Take Away: Good leadership sometimes means no big stories, no disasters, just lives quietly lived…
2014 – Monterrey Peninsula, CA
Generation to generation
Judges 5: God chose new leaders, who then fought at the gates.
Following the defeat of the oppressor Sisera we hear a duet being sung by Deborah and Barak, the two people instrumental in the victory that has been won. It’s a war song, all about how God fought for them and how he empowered them to do what needed to be done. The book of Judges gives us history in 40 year or so chunks, so, while I earlier walked with Abraham year by year and traveled with the children of Israel in their wilderness journey at a much slower pace, each page of the book of Judges represents the rise and fall of an entire generation. In this song, I find a description of how “God chose new leaders” to fight for him in their generation. While there’s a lot of ugly stuff in this book of the Bible, I’m reminded that God continues to be active in Israel. Even though it’s sometimes hard to spot, I see the golden thread of God’s grace here. A set of leaders fail and Israel plunges into the darkness of sin. Then, the Lord graciously reaches down into that darkness and lifts a new leader to call his people back from the brink. This is far from ideal. It could and should be so much better. Still, the grace and faithfulness of God shines like a beacon against this bleak backdrop of sin and failure.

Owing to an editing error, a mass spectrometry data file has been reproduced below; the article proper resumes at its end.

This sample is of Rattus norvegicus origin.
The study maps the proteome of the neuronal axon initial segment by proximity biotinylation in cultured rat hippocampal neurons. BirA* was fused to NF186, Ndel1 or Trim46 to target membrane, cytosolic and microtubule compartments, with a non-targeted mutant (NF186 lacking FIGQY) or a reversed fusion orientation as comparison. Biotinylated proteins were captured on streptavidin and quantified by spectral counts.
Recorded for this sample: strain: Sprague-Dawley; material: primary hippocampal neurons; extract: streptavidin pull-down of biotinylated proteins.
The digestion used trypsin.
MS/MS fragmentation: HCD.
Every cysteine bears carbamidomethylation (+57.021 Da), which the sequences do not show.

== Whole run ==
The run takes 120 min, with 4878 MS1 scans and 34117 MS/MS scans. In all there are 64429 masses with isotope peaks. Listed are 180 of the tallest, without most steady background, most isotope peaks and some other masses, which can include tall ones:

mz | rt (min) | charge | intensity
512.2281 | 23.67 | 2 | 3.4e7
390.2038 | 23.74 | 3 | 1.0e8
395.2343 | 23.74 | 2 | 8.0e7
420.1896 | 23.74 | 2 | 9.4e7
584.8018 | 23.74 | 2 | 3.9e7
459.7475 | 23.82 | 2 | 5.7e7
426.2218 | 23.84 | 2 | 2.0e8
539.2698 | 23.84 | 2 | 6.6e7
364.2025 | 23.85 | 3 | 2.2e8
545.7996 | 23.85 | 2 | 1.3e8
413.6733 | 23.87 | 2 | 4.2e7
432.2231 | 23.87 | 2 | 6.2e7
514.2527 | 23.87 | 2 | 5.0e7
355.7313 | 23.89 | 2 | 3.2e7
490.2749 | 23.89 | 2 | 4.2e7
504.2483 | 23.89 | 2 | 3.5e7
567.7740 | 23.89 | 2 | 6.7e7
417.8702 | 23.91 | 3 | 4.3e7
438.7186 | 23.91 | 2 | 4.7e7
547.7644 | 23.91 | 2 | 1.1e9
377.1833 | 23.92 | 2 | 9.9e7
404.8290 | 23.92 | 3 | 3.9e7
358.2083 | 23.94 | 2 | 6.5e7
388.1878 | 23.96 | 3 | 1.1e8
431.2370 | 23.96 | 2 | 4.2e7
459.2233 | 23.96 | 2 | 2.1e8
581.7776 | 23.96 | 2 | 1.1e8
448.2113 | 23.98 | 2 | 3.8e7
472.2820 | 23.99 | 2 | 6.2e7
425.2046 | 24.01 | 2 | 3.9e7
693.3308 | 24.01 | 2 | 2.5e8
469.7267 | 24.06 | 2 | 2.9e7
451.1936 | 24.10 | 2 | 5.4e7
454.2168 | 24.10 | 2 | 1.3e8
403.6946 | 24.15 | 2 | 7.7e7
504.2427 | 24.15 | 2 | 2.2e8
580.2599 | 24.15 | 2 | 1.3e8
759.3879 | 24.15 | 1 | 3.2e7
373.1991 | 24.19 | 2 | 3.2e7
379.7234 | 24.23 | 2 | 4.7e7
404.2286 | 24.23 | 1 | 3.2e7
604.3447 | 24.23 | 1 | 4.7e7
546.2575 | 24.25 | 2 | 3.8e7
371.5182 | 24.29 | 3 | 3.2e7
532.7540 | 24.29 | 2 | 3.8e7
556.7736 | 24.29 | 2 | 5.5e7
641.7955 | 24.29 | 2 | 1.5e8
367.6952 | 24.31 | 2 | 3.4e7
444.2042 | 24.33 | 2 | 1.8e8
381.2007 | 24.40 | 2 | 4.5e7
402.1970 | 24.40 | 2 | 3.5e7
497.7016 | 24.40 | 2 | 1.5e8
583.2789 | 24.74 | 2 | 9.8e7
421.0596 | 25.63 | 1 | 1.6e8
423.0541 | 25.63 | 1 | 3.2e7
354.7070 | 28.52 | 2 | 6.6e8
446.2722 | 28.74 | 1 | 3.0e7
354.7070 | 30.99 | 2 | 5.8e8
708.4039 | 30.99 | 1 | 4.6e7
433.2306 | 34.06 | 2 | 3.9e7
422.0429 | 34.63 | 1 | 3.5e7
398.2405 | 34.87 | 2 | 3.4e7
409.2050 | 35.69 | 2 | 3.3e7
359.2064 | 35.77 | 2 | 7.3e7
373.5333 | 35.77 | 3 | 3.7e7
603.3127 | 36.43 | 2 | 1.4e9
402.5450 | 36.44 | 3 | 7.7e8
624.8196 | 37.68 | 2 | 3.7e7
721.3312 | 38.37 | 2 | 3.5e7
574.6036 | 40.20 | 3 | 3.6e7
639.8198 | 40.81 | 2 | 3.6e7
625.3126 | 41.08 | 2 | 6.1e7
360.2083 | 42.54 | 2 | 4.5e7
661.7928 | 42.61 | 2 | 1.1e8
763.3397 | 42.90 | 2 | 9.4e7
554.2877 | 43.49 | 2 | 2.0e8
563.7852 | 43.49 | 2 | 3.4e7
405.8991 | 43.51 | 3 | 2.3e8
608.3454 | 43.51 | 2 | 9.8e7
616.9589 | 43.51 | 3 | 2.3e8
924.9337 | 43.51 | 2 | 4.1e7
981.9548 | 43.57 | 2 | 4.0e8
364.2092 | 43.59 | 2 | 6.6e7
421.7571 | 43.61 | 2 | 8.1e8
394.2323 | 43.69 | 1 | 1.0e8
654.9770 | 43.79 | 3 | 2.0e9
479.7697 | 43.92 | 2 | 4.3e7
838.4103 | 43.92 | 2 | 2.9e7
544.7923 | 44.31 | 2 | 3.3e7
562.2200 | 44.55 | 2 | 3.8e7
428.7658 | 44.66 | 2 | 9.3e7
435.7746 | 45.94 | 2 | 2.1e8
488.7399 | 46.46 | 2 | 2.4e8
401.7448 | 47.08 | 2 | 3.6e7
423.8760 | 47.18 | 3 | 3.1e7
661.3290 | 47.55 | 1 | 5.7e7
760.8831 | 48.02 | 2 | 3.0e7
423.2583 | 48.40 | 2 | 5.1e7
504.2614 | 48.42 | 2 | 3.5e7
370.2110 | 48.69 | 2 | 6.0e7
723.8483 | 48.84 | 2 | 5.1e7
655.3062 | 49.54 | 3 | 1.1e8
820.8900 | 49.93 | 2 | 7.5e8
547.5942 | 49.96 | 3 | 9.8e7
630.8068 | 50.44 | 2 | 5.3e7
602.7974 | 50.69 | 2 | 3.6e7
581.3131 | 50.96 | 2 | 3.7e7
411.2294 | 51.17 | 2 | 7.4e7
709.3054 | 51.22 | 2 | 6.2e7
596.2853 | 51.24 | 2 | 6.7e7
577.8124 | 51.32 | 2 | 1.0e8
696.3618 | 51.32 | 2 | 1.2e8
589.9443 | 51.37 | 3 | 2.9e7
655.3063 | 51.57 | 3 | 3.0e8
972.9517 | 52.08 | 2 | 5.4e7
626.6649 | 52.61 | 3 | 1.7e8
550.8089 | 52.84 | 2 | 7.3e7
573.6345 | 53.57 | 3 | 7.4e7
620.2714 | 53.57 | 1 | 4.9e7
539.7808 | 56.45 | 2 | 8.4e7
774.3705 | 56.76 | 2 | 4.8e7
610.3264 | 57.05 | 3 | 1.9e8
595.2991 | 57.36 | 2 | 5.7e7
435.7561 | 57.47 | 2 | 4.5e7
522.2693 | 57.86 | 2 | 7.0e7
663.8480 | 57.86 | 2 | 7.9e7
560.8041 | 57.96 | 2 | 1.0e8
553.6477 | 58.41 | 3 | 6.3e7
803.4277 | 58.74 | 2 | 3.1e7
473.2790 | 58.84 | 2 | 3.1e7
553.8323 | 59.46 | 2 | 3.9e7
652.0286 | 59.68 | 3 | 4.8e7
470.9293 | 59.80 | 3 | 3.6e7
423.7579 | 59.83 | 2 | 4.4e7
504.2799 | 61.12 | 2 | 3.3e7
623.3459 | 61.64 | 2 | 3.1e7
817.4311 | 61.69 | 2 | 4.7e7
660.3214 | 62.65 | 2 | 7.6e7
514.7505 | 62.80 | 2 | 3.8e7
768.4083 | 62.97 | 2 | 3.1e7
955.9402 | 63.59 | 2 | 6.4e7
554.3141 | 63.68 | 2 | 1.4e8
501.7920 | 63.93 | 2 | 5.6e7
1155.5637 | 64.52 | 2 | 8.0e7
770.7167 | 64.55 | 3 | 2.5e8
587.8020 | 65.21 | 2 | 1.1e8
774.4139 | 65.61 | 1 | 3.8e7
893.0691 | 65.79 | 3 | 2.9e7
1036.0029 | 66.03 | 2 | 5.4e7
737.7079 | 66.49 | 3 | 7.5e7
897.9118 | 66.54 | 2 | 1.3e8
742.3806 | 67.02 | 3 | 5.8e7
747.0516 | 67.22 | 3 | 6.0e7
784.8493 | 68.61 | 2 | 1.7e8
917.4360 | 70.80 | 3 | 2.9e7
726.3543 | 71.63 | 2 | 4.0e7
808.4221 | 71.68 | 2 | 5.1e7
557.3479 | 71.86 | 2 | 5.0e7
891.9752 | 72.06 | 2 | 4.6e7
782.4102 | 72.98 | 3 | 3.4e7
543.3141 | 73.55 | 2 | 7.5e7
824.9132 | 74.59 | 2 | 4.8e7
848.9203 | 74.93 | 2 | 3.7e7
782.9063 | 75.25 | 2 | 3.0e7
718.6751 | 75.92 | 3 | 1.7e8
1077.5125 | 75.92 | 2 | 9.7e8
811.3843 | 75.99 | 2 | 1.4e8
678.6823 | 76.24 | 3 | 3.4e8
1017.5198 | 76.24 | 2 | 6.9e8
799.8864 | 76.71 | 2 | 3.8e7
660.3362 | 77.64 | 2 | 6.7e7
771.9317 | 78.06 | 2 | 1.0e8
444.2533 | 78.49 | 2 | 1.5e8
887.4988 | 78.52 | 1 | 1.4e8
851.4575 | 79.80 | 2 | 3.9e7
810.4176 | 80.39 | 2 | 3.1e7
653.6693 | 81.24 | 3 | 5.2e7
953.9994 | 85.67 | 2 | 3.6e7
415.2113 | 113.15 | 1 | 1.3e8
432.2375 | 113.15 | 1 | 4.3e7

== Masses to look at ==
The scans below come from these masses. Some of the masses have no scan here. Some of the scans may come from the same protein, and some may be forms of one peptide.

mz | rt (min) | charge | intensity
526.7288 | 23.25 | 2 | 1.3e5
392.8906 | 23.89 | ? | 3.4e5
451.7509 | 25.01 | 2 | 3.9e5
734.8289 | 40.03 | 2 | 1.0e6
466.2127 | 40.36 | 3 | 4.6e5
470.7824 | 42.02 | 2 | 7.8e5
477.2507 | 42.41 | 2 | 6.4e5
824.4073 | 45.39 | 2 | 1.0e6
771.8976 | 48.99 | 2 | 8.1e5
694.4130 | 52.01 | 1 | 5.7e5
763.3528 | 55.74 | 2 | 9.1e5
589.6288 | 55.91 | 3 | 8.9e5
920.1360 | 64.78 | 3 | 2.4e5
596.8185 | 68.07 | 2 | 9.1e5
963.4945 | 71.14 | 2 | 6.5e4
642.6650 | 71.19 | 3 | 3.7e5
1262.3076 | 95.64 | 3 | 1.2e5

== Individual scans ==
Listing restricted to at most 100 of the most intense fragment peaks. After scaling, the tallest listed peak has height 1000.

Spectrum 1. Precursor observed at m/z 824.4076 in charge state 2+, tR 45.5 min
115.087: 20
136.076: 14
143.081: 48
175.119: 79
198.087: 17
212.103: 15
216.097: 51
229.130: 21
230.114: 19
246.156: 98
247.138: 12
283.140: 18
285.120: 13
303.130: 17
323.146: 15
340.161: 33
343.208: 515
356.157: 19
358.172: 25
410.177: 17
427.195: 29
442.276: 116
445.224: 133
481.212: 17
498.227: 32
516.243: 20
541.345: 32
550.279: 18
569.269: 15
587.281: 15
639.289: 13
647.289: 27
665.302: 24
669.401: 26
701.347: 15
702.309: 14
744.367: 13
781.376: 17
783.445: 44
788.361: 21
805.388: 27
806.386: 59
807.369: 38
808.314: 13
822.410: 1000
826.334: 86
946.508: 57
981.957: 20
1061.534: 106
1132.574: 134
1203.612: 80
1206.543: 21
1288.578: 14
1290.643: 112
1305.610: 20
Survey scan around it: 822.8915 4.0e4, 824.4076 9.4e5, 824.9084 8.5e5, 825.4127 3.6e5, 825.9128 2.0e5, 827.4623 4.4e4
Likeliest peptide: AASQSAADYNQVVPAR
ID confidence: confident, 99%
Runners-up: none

Take Away: God’s grace is seen in dark places. It fact, it shines there, bringing both light and hope.
2014 – Monterrey Peninsula, CA
Judges 4: God will use a woman’s hand to take care of Sisera.
It comes as a surprise that we must journey into what might be called the “dark ages” of Israel before we find a genuine woman hero in the Bible. I guess it could be argued that Moses’ sister Miriam qualifies, and maybe she does, but Deborah really shines here. Sisera is the commander of an occupying army that’s dominating the Israelites and Deborah is their recognized leader. She calls for Barak, another well-known Israelite, and tells him that it has become clear to her that God’s going to deliver them from Sisera and his army. Barak, though, is afraid to proceed without Deborah at his side. Deborah replies that because of his fear, God will use a woman’s hand to take care of Sisera, and she, not him, will get the credit. It all plays out as she said and, not only does Deborah go down in history as the one who leads the way to freedom a woman named Jael finishes Sisera off. Long before the promise of “daughters prophesying” is fulfilled in Acts 2, we find God using women as leaders in his work. Thank God for women who are willing to be used of God to accomplish his purposes.